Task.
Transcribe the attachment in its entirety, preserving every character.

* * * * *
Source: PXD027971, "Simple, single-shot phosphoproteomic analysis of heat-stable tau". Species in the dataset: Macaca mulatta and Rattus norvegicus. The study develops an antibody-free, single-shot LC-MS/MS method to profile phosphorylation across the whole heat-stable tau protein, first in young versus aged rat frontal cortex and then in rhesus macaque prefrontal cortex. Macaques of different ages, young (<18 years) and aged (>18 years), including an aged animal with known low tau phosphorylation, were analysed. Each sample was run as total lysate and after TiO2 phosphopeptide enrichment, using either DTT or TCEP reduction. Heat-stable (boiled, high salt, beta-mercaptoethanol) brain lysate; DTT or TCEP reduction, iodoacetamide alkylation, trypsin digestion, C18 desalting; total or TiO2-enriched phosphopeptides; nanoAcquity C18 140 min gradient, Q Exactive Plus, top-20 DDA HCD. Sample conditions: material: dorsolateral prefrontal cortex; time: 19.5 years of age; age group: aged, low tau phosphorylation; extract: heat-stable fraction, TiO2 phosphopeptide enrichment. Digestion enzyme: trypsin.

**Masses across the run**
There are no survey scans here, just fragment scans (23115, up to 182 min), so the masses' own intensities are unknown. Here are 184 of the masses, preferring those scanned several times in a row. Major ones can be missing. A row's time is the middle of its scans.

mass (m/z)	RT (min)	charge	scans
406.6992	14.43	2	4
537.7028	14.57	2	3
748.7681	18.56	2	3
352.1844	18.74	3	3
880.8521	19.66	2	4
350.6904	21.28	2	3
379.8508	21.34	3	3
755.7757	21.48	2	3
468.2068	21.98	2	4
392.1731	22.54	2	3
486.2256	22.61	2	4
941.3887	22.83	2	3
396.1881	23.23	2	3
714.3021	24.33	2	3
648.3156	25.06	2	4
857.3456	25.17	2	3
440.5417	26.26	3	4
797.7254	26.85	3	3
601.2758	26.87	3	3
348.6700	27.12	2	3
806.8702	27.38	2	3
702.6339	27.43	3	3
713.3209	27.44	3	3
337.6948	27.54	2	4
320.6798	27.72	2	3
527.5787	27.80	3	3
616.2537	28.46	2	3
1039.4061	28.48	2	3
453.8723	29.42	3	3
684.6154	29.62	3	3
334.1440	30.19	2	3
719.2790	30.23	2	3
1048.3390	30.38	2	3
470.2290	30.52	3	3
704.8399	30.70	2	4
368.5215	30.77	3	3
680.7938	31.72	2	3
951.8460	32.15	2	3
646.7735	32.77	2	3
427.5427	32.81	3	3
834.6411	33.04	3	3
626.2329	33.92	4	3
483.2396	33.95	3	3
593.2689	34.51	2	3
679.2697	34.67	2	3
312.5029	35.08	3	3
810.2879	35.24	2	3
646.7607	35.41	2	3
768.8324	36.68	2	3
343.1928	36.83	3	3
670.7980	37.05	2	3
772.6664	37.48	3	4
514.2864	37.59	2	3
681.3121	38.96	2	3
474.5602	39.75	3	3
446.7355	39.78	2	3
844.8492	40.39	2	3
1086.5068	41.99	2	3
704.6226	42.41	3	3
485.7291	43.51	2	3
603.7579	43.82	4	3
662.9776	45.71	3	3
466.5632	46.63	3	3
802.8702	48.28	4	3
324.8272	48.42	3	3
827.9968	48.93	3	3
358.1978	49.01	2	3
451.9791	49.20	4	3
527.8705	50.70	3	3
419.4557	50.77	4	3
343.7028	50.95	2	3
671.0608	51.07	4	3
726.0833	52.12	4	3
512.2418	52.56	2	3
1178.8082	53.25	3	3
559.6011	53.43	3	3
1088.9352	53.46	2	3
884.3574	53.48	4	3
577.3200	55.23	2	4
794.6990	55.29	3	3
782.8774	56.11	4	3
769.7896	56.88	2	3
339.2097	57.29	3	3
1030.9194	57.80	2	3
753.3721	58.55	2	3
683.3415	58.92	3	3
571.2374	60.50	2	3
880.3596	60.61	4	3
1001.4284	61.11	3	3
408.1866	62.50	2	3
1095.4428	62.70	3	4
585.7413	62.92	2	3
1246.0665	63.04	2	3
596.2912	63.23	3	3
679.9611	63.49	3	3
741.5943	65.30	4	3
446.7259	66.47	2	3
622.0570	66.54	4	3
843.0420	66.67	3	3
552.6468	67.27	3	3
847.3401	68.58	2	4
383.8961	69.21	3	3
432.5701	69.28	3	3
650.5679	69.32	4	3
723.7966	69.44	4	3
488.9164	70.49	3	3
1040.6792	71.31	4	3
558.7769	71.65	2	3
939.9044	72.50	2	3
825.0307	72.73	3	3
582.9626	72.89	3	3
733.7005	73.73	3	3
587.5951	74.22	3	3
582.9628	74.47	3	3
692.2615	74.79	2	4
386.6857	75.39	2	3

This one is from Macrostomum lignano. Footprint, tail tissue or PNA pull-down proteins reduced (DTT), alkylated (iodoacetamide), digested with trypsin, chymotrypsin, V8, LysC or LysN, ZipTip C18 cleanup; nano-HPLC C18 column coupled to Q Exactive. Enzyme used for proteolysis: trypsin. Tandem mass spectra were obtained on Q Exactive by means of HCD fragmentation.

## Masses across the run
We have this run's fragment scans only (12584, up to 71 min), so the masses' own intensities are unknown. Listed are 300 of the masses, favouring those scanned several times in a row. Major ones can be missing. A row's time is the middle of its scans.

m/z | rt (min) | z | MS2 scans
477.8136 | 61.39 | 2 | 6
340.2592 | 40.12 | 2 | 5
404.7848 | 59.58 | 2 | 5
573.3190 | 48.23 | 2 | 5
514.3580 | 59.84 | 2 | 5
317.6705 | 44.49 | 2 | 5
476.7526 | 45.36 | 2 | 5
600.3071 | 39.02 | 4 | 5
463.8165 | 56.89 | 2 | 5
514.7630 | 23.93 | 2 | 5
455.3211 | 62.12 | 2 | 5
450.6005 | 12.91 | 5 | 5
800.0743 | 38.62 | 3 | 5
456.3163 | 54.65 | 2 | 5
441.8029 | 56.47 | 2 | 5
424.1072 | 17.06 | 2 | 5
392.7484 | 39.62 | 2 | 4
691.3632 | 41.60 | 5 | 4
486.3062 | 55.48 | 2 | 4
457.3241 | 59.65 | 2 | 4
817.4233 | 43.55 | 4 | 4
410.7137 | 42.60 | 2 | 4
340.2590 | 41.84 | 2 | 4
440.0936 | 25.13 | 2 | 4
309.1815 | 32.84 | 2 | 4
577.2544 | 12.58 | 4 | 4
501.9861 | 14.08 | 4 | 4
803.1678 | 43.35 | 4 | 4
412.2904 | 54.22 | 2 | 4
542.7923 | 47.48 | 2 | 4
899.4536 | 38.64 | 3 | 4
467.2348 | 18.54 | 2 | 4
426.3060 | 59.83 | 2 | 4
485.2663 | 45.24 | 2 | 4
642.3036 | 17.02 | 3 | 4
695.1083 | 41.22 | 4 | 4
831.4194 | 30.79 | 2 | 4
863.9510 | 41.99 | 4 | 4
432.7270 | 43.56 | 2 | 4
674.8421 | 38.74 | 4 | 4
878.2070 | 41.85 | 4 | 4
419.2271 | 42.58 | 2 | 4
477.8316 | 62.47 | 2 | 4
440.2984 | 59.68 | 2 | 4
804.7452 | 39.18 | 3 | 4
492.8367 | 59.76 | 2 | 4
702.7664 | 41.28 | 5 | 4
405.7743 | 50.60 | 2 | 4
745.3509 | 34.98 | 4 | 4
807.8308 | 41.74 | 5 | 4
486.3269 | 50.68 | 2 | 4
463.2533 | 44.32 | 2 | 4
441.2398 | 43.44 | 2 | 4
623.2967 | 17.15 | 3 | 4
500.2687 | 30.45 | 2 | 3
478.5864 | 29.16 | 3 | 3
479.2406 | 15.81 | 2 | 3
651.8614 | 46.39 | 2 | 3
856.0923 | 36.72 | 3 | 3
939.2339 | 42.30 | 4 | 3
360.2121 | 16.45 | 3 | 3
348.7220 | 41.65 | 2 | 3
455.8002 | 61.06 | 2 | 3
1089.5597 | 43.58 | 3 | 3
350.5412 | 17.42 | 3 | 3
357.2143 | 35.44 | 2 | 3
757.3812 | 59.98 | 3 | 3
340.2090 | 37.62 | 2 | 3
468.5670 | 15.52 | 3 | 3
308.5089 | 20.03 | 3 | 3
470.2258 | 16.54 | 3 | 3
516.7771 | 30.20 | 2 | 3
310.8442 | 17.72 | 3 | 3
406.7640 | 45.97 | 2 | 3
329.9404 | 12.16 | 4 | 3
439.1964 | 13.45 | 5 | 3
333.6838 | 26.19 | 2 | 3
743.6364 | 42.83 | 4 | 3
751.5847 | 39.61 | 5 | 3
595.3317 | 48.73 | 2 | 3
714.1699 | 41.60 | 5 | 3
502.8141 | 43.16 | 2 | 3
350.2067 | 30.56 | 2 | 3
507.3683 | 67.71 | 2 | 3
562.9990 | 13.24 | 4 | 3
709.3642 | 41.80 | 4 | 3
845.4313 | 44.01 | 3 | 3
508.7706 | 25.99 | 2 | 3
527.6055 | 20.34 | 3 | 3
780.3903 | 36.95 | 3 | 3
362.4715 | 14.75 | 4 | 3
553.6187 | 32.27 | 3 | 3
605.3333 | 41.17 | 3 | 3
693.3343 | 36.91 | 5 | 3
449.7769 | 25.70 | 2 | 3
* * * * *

Source: PXD027971, "Simple, single-shot phosphoproteomic analysis of heat-stable tau". Species in the dataset: Macaca mulatta and Rattus norvegicus. The study develops an antibody-free, single-shot LC-MS/MS method to profile phosphorylation across the whole heat-stable tau protein, first in young versus aged rat frontal cortex and then in rhesus macaque prefrontal cortex. Macaques of different ages, young (<18 years) and aged (>18 years), including an aged animal with known low tau phosphorylation, were analysed. Each sample was run as total lysate and after TiO2 phosphopeptide enrichment, using either DTT or TCEP reduction. Heat-stable (boiled, high salt, beta-mercaptoethanol) brain lysate; DTT or TCEP reduction, iodoacetamide alkylation, trypsin digestion, C18 desalting; total or TiO2-enriched phosphopeptides; nanoAcquity C18 140 min gradient, Q Exactive Plus, top-20 DDA HCD. Sample conditions: material: dorsolateral prefrontal cortex; time: 19.5 years of age; age group: aged, low tau phosphorylation; extract: heat-stable fraction, TiO2 phosphopeptide enrichment. Digestion enzyme: trypsin.

**Masses across the run**
There are no survey scans here, just fragment scans (23115, up to 182 min), so the masses' own intensities are unknown. Here are 184 of the masses, preferring those scanned several times in a row. Major ones can be missing. A row's time is the middle of its scans.

mass (m/z)	RT (min)	charge	scans
406.6992	14.43	2	4
537.7028	14.57	2	3
748.7681	18.56	2	3
352.1844	18.74	3	3
880.8521	19.66	2	4
350.6904	21.28	2	3
379.8508	21.34	3	3
755.7757	21.48	2	3
468.2068	21.98	2	4
392.1731	22.54	2	3
486.2256	22.61	2	4
941.3887	22.83	2	3
396.1881	23.23	2	3
714.3021	24.33	2	3
648.3156	25.06	2	4
857.3456	25.17	2	3
440.5417	26.26	3	4
797.7254	26.85	3	3
601.2758	26.87	3	3
348.6700	27.12	2	3
806.8702	27.38	2	3
702.6339	27.43	3	3
713.3209	27.44	3	3
337.6948	27.54	2	4
320.6798	27.72	2	3
527.5787	27.80	3	3
616.2537	28.46	2	3
1039.4061	28.48	2	3
453.8723	29.42	3	3
684.6154	29.62	3	3
334.1440	30.19	2	3
719.2790	30.23	2	3
1048.3390	30.38	2	3
470.2290	30.52	3	3
704.8399	30.70	2	4
368.5215	30.77	3	3
680.7938	31.72	2	3
951.8460	32.15	2	3
646.7735	32.77	2	3
427.5427	32.81	3	3
834.6411	33.04	3	3
626.2329	33.92	4	3
483.2396	33.95	3	3
593.2689	34.51	2	3
679.2697	34.67	2	3
312.5029	35.08	3	3
810.2879	35.24	2	3
646.7607	35.41	2	3
768.8324	36.68	2	3
343.1928	36.83	3	3
670.7980	37.05	2	3
772.6664	37.48	3	4
514.2864	37.59	2	3
681.3121	38.96	2	3
474.5602	39.75	3	3
446.7355	39.78	2	3
844.8492	40.39	2	3
1086.5068	41.99	2	3
704.6226	42.41	3	3
485.7291	43.51	2	3
603.7579	43.82	4	3
662.9776	45.71	3	3
466.5632	46.63	3	3
802.8702	48.28	4	3
324.8272	48.42	3	3
827.9968	48.93	3	3
358.1978	49.01	2	3
451.9791	49.20	4	3
527.8705	50.70	3	3
419.4557	50.77	4	3
343.7028	50.95	2	3
671.0608	51.07	4	3
726.0833	52.12	4	3
512.2418	52.56	2	3
1178.8082	53.25	3	3
559.6011	53.43	3	3
1088.9352	53.46	2	3
884.3574	53.48	4	3
577.3200	55.23	2	4
794.6990	55.29	3	3
782.8774	56.11	4	3
769.7896	56.88	2	3
339.2097	57.29	3	3
1030.9194	57.80	2	3
753.3721	58.55	2	3
683.3415	58.92	3	3
571.2374	60.50	2	3
880.3596	60.61	4	3
1001.4284	61.11	3	3
408.1866	62.50	2	3
1095.4428	62.70	3	4
585.7413	62.92	2	3
1246.0665	63.04	2	3
596.2912	63.23	3	3
679.9611	63.49	3	3
741.5943	65.30	4	3
446.7259	66.47	2	3
622.0570	66.54	4	3
843.0420	66.67	3	3
552.6468	67.27	3	3
847.3401	68.58	2	4
383.8961	69.21	3	3
432.5701	69.28	3	3
650.5679	69.32	4	3
723.7966	69.44	4	3
488.9164	70.49	3	3
1040.6792	71.31	4	3
558.7769	71.65	2	3
939.9044	72.50	2	3
825.0307	72.73	3	3
582.9626	72.89	3	3
733.7005	73.73	3	3
587.5951	74.22	3	3
582.9628	74.47	3	3
692.2615	74.79	2	4
386.6857	75.39	2	3

This one is from Macrostomum lignano. Footprint, tail tissue or PNA pull-down proteins reduced (DTT), alkylated (iodoacetamide), digested with trypsin, chymotrypsin, V8, LysC or LysN, ZipTip C18 cleanup; nano-HPLC C18 column coupled to Q Exactive. Enzyme used for proteolysis: trypsin. Tandem mass spectra were obtained on Q Exactive by means of HCD fragmentation.

## Masses across the run
We have this run's fragment scans only (12584, up to 71 min), so the masses' own intensities are unknown. Listed are 300 of the masses, favouring those scanned several times in a row. Major ones can be missing. A row's time is the middle of its scans.

m/z | rt (min) | z | MS2 scans
477.8136 | 61.39 | 2 | 6
340.2592 | 40.12 | 2 | 5
404.7848 | 59.58 | 2 | 5
573.3190 | 48.23 | 2 | 5
514.3580 | 59.84 | 2 | 5
317.6705 | 44.49 | 2 | 5
476.7526 | 45.36 | 2 | 5
600.3071 | 39.02 | 4 | 5
463.8165 | 56.89 | 2 | 5
514.7630 | 23.93 | 2 | 5
455.3211 | 62.12 | 2 | 5
450.6005 | 12.91 | 5 | 5
800.0743 | 38.62 | 3 | 5
456.3163 | 54.65 | 2 | 5
441.8029 | 56.47 | 2 | 5
424.1072 | 17.06 | 2 | 5
392.7484 | 39.62 | 2 | 4
691.3632 | 41.60 | 5 | 4
486.3062 | 55.48 | 2 | 4
457.3241 | 59.65 | 2 | 4
817.4233 | 43.55 | 4 | 4
410.7137 | 42.60 | 2 | 4
340.2590 | 41.84 | 2 | 4
440.0936 | 25.13 | 2 | 4
309.1815 | 32.84 | 2 | 4
577.2544 | 12.58 | 4 | 4
501.9861 | 14.08 | 4 | 4
803.1678 | 43.35 | 4 | 4
412.2904 | 54.22 | 2 | 4
542.7923 | 47.48 | 2 | 4
899.4536 | 38.64 | 3 | 4
467.2348 | 18.54 | 2 | 4
426.3060 | 59.83 | 2 | 4
485.2663 | 45.24 | 2 | 4
642.3036 | 17.02 | 3 | 4
695.1083 | 41.22 | 4 | 4
831.4194 | 30.79 | 2 | 4
863.9510 | 41.99 | 4 | 4
432.7270 | 43.56 | 2 | 4
674.8421 | 38.74 | 4 | 4
878.2070 | 41.85 | 4 | 4
419.2271 | 42.58 | 2 | 4
477.8316 | 62.47 | 2 | 4
440.2984 | 59.68 | 2 | 4
804.7452 | 39.18 | 3 | 4
492.8367 | 59.76 | 2 | 4
702.7664 | 41.28 | 5 | 4
405.7743 | 50.60 | 2 | 4
745.3509 | 34.98 | 4 | 4
807.8308 | 41.74 | 5 | 4
486.3269 | 50.68 | 2 | 4
463.2533 | 44.32 | 2 | 4
441.2398 | 43.44 | 2 | 4
623.2967 | 17.15 | 3 | 4
500.2687 | 30.45 | 2 | 3
478.5864 | 29.16 | 3 | 3
479.2406 | 15.81 | 2 | 3
651.8614 | 46.39 | 2 | 3
856.0923 | 36.72 | 3 | 3
939.2339 | 42.30 | 4 | 3
360.2121 | 16.45 | 3 | 3
348.7220 | 41.65 | 2 | 3
455.8002 | 61.06 | 2 | 3
1089.5597 | 43.58 | 3 | 3
350.5412 | 17.42 | 3 | 3
357.2143 | 35.44 | 2 | 3
757.3812 | 59.98 | 3 | 3
340.2090 | 37.62 | 2 | 3
468.5670 | 15.52 | 3 | 3
308.5089 | 20.03 | 3 | 3
470.2258 | 16.54 | 3 | 3
516.7771 | 30.20 | 2 | 3
310.8442 | 17.72 | 3 | 3
406.7640 | 45.97 | 2 | 3
329.9404 | 12.16 | 4 | 3
439.1964 | 13.45 | 5 | 3
333.6838 | 26.19 | 2 | 3
743.6364 | 42.83 | 4 | 3
751.5847 | 39.61 | 5 | 3
595.3317 | 48.73 | 2 | 3
714.1699 | 41.60 | 5 | 3
502.8141 | 43.16 | 2 | 3
350.2067 | 30.56 | 2 | 3
507.3683 | 67.71 | 2 | 3
562.9990 | 13.24 | 4 | 3
709.3642 | 41.80 | 4 | 3
845.4313 | 44.01 | 3 | 3
508.7706 | 25.99 | 2 | 3
527.6055 | 20.34 | 3 | 3
780.3903 | 36.95 | 3 | 3
362.4715 | 14.75 | 4 | 3
553.6187 | 32.27 | 3 | 3
605.3333 | 41.17 | 3 | 3
693.3343 | 36.91 | 5 | 3
449.7769 | 25.70 | 2 | 3